In 1979 economist Martin Anderson, a senior fellow at the Hoover Institution, took a leave of absence from the think tank to work as an adviser to presidential candidate Ronald Reagan. That August he penned ''Policy Memorandum No. 1,'' and what would later become known as Reaganomics was born.
Theodore H. White, in ''America in Search of Itself: The Making of the President 1956-1980,'' writes: ''Anderson's policy memo ... was a montage of minority ideas puckering among intellectuals around the nation. What makes it so fascinating as a campaign document is that two years later, so much of its thinking had become the law of the land.''
Mr. Anderson stayed with Reagan a year into his first term, as the President's assistant for policy development. During that period he helped shepherd many of his ideas - such as three-year, phased-in income tax reductions - toward enactment as law. Now, with a possible second Reagan term looming, he anticipates action on the longer-term aspects of Reaganomics that a ''too cynical'' American public wasn't ready for in 1980.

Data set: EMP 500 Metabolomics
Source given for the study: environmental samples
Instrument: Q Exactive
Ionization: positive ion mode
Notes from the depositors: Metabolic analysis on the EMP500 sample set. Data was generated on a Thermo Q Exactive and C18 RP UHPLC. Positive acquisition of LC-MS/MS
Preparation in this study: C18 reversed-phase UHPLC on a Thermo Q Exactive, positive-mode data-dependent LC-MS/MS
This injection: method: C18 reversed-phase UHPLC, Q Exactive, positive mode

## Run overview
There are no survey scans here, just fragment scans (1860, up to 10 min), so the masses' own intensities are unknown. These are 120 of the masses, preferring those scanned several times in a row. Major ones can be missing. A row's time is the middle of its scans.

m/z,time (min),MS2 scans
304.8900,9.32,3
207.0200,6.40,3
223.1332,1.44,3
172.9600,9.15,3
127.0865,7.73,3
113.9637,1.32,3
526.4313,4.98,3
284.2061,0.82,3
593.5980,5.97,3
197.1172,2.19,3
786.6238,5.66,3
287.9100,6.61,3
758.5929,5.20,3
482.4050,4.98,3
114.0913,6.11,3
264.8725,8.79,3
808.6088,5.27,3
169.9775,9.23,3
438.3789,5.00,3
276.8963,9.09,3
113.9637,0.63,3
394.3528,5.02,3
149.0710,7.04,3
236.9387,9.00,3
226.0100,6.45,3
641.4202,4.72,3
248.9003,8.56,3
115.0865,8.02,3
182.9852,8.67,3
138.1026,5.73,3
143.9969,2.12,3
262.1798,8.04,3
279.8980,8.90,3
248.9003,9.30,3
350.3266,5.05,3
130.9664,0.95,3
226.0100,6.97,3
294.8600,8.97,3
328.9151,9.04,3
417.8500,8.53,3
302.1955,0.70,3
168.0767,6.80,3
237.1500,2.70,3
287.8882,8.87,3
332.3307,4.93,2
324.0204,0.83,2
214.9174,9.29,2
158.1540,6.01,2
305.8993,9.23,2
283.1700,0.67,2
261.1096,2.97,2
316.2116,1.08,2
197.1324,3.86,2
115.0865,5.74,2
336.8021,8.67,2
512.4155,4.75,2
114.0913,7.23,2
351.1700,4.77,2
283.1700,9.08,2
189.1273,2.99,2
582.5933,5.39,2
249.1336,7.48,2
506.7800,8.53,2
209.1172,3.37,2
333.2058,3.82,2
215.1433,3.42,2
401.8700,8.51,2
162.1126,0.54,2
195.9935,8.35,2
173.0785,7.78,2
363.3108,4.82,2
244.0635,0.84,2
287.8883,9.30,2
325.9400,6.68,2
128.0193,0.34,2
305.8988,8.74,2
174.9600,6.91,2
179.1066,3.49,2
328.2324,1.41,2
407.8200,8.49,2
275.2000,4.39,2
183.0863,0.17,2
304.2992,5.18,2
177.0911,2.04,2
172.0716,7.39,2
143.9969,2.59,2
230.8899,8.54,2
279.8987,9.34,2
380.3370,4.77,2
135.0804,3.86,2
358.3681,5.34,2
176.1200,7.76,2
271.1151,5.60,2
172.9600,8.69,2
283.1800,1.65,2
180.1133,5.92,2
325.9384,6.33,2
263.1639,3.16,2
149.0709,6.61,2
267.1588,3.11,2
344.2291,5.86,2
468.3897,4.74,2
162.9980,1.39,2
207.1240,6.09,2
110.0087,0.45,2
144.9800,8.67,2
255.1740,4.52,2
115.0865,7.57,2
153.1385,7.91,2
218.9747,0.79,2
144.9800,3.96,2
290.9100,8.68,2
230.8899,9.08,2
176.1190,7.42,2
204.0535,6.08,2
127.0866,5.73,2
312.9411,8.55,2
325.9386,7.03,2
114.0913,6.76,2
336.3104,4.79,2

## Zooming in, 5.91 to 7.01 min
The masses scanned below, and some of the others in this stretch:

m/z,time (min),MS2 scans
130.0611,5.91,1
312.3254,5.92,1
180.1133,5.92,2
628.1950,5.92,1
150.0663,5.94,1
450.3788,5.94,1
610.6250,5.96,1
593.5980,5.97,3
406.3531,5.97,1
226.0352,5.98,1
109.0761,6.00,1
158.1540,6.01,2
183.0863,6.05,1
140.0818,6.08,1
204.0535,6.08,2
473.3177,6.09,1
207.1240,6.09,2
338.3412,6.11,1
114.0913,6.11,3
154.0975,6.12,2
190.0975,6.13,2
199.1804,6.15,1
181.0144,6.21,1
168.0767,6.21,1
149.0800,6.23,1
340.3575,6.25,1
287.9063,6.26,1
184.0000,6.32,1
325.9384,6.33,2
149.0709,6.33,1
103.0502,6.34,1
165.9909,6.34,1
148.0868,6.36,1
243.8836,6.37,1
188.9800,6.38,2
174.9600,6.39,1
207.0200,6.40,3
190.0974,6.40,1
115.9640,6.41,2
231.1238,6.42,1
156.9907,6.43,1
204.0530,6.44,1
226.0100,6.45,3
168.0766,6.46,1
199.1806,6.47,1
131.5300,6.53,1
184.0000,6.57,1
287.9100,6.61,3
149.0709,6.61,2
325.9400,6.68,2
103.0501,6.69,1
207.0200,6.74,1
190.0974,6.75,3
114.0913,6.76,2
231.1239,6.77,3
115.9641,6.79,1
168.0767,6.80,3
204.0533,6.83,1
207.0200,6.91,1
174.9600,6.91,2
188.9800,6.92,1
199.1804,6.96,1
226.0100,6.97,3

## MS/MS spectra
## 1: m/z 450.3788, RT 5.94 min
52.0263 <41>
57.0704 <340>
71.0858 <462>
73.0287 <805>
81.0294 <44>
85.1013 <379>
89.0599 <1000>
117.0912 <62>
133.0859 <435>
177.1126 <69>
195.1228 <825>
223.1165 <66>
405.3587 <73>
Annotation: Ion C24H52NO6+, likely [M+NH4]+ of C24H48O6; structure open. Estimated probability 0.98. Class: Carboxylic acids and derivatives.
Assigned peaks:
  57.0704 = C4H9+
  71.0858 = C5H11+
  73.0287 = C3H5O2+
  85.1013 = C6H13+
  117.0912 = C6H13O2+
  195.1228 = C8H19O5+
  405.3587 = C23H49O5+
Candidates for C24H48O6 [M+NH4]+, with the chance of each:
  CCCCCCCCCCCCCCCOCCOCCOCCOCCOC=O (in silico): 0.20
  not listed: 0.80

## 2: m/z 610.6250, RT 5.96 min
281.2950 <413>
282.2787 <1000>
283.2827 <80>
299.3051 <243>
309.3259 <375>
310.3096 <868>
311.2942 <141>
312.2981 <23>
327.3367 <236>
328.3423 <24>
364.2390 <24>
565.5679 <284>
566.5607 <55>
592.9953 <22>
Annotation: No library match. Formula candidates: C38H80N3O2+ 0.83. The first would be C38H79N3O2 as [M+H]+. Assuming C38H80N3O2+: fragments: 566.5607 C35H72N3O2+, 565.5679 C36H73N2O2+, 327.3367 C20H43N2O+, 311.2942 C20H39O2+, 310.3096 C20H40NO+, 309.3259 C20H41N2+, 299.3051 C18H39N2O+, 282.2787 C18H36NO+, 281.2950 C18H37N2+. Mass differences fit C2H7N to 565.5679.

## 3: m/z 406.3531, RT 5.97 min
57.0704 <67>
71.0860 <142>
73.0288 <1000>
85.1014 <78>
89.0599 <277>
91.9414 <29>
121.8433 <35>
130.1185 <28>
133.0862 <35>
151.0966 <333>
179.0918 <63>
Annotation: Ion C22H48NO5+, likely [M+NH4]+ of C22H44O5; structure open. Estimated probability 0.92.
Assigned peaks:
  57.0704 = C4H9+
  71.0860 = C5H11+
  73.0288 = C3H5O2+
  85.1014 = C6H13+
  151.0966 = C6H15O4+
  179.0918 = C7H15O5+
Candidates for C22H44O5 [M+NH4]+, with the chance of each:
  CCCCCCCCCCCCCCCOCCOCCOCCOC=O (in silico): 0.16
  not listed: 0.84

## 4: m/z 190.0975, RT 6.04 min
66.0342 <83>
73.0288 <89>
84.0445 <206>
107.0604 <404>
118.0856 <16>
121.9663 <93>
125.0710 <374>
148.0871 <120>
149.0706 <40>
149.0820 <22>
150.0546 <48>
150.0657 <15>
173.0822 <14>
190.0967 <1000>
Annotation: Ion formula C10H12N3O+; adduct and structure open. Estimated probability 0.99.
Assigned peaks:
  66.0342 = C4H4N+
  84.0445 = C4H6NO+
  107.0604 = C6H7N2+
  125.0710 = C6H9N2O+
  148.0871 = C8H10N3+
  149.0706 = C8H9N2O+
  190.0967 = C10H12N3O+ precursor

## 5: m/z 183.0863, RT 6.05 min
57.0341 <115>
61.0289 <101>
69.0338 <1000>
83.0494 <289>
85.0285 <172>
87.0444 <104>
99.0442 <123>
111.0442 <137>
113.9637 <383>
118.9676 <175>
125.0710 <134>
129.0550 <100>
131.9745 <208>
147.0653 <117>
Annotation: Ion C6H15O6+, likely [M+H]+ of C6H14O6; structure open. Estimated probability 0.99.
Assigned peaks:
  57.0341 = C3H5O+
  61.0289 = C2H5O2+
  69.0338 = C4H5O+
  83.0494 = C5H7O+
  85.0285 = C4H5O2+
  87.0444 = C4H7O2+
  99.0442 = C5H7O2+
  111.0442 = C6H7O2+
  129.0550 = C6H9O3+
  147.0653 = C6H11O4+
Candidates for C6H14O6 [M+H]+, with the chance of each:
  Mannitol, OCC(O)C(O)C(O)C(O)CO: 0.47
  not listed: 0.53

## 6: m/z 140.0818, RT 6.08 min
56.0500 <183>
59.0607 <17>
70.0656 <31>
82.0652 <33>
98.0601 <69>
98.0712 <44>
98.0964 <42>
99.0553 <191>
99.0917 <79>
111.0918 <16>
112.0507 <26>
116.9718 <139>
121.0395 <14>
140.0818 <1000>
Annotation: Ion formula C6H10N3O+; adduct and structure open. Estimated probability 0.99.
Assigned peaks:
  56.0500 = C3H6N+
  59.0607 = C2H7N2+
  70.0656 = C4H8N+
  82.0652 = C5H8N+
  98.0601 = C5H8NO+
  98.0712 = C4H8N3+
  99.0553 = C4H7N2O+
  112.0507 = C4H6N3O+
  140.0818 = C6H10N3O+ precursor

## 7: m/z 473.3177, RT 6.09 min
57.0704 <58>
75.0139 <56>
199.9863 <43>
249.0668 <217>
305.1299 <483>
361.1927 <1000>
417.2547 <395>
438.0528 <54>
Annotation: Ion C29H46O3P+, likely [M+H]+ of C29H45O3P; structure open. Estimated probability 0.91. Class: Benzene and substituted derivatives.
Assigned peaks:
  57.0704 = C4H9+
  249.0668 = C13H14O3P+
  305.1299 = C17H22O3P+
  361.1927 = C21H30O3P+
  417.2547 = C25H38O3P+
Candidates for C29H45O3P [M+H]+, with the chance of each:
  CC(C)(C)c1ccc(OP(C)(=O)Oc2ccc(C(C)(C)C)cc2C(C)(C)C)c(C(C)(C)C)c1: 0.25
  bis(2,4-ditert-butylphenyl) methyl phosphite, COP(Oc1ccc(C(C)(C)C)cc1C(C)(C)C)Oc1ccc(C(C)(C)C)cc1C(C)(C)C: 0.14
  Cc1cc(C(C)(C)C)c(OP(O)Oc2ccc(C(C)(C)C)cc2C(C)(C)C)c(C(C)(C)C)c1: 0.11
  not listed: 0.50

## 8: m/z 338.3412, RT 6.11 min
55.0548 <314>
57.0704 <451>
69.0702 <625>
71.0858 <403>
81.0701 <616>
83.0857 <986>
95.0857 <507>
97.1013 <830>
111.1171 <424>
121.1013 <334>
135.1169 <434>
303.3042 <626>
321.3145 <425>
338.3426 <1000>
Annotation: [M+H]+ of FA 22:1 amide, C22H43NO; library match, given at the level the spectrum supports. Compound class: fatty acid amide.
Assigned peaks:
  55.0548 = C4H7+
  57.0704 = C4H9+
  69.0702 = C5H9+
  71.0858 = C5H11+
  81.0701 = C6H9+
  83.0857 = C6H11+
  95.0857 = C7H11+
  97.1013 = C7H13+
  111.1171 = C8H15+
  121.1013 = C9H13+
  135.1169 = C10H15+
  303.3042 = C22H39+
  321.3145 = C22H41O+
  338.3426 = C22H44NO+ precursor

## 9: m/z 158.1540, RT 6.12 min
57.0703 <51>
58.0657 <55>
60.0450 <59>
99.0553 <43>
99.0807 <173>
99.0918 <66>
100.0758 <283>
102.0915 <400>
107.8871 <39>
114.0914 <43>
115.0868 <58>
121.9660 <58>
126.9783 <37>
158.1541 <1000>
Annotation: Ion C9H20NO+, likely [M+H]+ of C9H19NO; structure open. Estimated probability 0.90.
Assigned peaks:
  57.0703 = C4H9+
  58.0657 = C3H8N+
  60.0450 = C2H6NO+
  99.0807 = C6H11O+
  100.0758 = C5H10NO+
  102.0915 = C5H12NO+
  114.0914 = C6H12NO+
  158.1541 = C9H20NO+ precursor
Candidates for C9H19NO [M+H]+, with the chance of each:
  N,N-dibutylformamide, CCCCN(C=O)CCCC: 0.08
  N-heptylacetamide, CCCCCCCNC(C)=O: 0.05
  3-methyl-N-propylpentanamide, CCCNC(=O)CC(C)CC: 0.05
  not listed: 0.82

This second phase involves what Anderson calls ''institutional changes,'' such as constitutional amendments mandating a balanced federal budget and prohibiting wage and price controls. These and other sweeping measures are dubbed by Anderson ''an economic bill of rights.'' Why is such drastic change needed? ''The economy is so big and the power of economic interest groups is so great that elected officials cannot control spending,'' he says.